Fear, grief, uncertainty and isolation during the pandemic have triggered a national state of emergency in the mental health of America’s youth, leading child health care groups warned Tuesday.
Youngsters already faced significant mental health challenges, and the pandemic has made them worse, according to the American Academy of Pediatrics (AAP), the American Academy of Child and Adolescent Psychiatry (AACAP) and the Children’s Hospital Association (CHA). Together, they represent more than 77,000 physicians and more than 200 children’s hospitals.
“Children’s mental health is suffering. Young people have endured so much throughout this pandemic and while much of the attention is often placed on its physical health consequences, we cannot overlook the escalating mental health crisis facing our patients,” AAP President Dr. Lee Savio Beers said in a news release from the three groups.
“Today’s declaration is an urgent call to policymakers at all levels of government — we must treat this mental health crisis like the emergency it is,” Savio Beers urged.
The statistics bear that out: Between March and October 2020, the percentage of emergency department visits for children with mental health emergencies rose by 24% among children aged 5 to 11 and by 31% among children aged 12 to 17, the groups said in a statement. And there were 50% more suspected suicide attempt-related emergency room visits among girls aged 12 to 17 in early 2021 than in early 2019.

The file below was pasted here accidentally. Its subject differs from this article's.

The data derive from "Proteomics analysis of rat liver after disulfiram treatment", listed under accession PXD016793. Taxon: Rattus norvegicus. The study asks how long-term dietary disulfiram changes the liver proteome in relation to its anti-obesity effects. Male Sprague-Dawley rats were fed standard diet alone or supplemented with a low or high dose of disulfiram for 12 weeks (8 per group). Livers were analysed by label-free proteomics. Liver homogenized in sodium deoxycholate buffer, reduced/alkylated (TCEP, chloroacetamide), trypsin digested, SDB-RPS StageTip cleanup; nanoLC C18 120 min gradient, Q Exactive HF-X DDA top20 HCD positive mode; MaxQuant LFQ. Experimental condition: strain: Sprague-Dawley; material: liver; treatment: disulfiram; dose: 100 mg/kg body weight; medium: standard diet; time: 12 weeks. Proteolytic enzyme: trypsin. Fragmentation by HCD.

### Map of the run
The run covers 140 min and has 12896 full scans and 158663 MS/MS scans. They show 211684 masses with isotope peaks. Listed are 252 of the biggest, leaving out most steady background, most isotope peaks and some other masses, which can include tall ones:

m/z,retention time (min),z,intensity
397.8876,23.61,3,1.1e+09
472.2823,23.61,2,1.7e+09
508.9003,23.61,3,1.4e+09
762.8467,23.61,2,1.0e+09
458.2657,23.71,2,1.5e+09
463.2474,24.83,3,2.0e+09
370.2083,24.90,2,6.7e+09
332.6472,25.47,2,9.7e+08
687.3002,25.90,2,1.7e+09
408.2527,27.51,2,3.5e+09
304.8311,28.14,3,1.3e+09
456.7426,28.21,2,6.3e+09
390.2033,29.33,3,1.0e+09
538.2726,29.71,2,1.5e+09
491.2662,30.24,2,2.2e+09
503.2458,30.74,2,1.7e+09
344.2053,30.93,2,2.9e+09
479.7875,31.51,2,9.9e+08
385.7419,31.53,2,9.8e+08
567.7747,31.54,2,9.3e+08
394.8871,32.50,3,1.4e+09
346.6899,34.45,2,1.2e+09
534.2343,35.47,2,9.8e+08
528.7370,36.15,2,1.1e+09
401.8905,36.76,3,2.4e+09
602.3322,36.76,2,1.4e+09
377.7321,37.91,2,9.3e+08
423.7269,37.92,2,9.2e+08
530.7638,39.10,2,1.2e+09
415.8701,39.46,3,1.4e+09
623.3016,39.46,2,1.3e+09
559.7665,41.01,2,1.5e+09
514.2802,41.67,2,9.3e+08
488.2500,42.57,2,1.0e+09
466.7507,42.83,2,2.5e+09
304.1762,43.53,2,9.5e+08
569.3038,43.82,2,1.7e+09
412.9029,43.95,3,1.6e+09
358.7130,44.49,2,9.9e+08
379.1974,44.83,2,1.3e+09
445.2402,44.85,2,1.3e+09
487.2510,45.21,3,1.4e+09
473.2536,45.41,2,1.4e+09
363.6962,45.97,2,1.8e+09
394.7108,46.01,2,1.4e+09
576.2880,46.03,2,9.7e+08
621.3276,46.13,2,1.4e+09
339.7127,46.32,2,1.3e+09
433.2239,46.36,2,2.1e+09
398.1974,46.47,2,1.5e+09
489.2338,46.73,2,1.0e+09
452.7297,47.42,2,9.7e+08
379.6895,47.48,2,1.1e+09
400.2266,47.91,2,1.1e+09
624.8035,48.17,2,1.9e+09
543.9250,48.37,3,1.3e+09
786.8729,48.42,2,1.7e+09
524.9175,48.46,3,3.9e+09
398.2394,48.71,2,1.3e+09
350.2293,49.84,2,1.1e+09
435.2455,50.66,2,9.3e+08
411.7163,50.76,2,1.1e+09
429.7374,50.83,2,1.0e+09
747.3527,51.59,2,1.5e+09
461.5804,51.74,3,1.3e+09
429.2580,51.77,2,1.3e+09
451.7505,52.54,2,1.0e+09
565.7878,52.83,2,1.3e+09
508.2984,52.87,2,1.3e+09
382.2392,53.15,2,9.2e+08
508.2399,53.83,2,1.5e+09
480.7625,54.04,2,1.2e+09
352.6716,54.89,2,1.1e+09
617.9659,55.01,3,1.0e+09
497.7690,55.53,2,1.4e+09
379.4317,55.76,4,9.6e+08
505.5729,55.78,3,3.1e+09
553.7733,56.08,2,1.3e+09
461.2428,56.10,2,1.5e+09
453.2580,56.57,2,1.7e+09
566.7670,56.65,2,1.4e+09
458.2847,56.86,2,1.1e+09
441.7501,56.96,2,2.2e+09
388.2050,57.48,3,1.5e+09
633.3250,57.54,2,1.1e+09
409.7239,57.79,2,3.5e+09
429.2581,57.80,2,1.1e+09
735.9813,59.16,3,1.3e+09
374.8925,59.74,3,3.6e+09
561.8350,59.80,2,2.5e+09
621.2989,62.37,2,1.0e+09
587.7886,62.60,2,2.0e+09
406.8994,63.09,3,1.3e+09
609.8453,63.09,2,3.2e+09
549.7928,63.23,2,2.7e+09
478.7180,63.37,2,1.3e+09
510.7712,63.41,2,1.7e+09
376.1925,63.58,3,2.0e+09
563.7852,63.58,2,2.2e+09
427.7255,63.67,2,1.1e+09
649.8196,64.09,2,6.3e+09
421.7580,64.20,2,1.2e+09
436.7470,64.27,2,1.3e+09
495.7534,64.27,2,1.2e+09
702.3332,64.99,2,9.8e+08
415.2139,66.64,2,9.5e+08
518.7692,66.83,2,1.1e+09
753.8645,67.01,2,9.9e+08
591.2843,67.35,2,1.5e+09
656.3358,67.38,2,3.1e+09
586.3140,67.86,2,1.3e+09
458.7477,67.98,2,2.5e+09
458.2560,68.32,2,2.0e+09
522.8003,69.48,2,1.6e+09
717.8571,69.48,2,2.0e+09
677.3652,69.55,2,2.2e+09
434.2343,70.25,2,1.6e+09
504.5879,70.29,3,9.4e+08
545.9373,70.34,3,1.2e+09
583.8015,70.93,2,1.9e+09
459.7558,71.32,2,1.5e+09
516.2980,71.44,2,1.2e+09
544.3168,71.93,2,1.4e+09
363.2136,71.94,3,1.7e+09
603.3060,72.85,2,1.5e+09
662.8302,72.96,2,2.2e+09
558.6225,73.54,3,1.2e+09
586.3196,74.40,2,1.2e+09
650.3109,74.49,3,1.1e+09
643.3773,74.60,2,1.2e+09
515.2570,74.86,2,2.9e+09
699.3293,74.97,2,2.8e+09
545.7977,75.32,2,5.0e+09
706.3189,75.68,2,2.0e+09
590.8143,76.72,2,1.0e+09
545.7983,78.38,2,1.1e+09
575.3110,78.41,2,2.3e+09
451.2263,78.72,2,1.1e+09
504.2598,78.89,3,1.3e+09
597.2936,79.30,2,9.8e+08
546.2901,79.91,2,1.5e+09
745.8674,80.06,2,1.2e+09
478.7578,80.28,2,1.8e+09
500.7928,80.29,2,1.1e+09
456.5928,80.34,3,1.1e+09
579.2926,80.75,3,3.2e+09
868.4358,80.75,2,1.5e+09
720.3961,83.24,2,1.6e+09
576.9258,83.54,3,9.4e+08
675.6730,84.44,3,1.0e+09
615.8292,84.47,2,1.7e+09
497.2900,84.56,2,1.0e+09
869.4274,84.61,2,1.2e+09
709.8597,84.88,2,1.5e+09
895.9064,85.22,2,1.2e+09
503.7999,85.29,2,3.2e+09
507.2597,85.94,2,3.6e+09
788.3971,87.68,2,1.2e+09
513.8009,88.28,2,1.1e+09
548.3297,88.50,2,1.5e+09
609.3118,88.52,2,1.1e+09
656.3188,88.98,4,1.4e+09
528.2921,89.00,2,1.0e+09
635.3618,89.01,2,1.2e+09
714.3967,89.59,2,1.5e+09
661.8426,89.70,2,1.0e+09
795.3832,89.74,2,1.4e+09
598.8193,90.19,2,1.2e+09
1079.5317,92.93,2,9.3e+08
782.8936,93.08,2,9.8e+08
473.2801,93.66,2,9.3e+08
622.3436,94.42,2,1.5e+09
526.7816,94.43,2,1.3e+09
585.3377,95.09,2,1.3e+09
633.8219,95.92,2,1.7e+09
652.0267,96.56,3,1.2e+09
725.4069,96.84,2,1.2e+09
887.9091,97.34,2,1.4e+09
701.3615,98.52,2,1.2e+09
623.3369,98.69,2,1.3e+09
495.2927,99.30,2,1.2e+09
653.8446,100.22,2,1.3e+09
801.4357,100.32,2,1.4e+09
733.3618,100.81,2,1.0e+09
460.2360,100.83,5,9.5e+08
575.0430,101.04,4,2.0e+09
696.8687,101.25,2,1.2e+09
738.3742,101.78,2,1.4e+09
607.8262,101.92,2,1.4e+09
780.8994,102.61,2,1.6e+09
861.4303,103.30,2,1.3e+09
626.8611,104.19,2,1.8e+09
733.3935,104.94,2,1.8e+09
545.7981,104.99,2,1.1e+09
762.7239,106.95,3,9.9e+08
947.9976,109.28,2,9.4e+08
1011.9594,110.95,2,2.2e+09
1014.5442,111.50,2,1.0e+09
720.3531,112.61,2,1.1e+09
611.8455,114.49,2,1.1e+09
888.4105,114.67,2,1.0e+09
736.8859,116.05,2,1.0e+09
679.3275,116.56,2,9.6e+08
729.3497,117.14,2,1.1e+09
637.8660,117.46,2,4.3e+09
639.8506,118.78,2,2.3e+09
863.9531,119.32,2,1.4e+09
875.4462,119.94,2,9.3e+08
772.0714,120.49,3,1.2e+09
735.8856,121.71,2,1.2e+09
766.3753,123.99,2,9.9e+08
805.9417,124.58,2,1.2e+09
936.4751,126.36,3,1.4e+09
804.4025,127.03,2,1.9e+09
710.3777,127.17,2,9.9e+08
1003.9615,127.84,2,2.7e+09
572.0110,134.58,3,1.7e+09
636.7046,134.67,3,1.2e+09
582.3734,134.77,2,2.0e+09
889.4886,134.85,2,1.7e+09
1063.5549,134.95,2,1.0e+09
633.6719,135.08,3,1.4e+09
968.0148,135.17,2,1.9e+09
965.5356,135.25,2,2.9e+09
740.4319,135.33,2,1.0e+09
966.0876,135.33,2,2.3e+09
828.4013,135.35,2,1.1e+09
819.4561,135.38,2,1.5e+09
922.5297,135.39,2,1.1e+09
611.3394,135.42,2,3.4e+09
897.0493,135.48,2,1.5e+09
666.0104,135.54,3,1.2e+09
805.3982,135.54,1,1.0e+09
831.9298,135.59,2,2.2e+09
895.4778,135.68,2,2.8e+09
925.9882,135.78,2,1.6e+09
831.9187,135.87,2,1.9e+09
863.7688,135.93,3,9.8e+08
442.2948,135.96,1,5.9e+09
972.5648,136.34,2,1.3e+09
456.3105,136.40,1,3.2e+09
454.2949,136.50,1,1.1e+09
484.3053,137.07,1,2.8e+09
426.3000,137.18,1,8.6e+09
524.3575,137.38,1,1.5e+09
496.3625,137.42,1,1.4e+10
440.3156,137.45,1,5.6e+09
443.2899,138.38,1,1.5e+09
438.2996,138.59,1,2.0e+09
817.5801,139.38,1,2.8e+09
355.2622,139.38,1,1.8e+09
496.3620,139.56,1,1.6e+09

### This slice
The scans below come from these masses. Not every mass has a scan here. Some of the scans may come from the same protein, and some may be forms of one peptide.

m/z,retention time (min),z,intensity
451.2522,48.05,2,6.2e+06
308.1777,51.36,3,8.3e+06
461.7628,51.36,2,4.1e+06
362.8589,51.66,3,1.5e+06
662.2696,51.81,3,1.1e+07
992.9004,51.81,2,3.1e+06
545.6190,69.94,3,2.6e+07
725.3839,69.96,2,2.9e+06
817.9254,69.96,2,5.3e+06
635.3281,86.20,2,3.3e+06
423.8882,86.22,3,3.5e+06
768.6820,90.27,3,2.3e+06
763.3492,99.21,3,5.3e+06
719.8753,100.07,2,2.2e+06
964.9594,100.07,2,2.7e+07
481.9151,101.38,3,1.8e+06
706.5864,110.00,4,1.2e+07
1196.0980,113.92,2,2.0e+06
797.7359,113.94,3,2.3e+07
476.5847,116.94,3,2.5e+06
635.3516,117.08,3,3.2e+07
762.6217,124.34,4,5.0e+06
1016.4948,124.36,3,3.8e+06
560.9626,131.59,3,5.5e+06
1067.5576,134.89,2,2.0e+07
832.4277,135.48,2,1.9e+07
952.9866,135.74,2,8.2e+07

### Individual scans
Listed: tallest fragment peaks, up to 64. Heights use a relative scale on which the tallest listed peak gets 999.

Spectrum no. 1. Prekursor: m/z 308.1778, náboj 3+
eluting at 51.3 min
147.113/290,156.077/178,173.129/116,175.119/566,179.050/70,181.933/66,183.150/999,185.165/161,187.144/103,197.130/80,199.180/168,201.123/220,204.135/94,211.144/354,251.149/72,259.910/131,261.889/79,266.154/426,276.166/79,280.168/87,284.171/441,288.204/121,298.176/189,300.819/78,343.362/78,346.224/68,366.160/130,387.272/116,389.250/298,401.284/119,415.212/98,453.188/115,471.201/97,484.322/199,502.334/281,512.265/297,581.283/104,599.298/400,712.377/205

Recent data also show that more than 140,000 U.S. children have suffered the loss of a primary or secondary caregiver during the pandemic.
“We were concerned about children’s emotional and behavioral health even before the pandemic. The ongoing public health emergency has made a bad situation worse. We are caring for young people with soaring rates of depression, anxiety, trauma, loneliness and suicidality that will have lasting impacts on them, their families, their communities, and all of our futures. We cannot sit idly by. This is a national emergency, and the time for swift and deliberate action is now,” said AACAP President Dr. Gabrielle Carlson.
The groups said in their declaration that policymakers need to increase funding to ensure all families can access mental health services, improve telemedicine access, support effective school-based mental health care, and strengthen efforts to reduce youth suicide risk, among other measures.
CHA President Amy Wimpey Knight, said, “We are facing a significant national mental health crisis in our children and teens which requires urgent action. In the first six months of this year, children’s hospitals across the country reported a shocking 45% increase in the number of self-injury and suicide cases in 5- to 17-year-olds compared to the same period in 2019. Together with the AAP and the AACAP, we are sounding the alarm on this mental health emergency.”
Unicef has more on the impact of COVID-19 on children’s mental health.
SOURCE: American Academy of Pediatrics, American Academy of Child and Adolescent Psychiatry, Children’s Hospital Association, news release, Oct. 19, 2021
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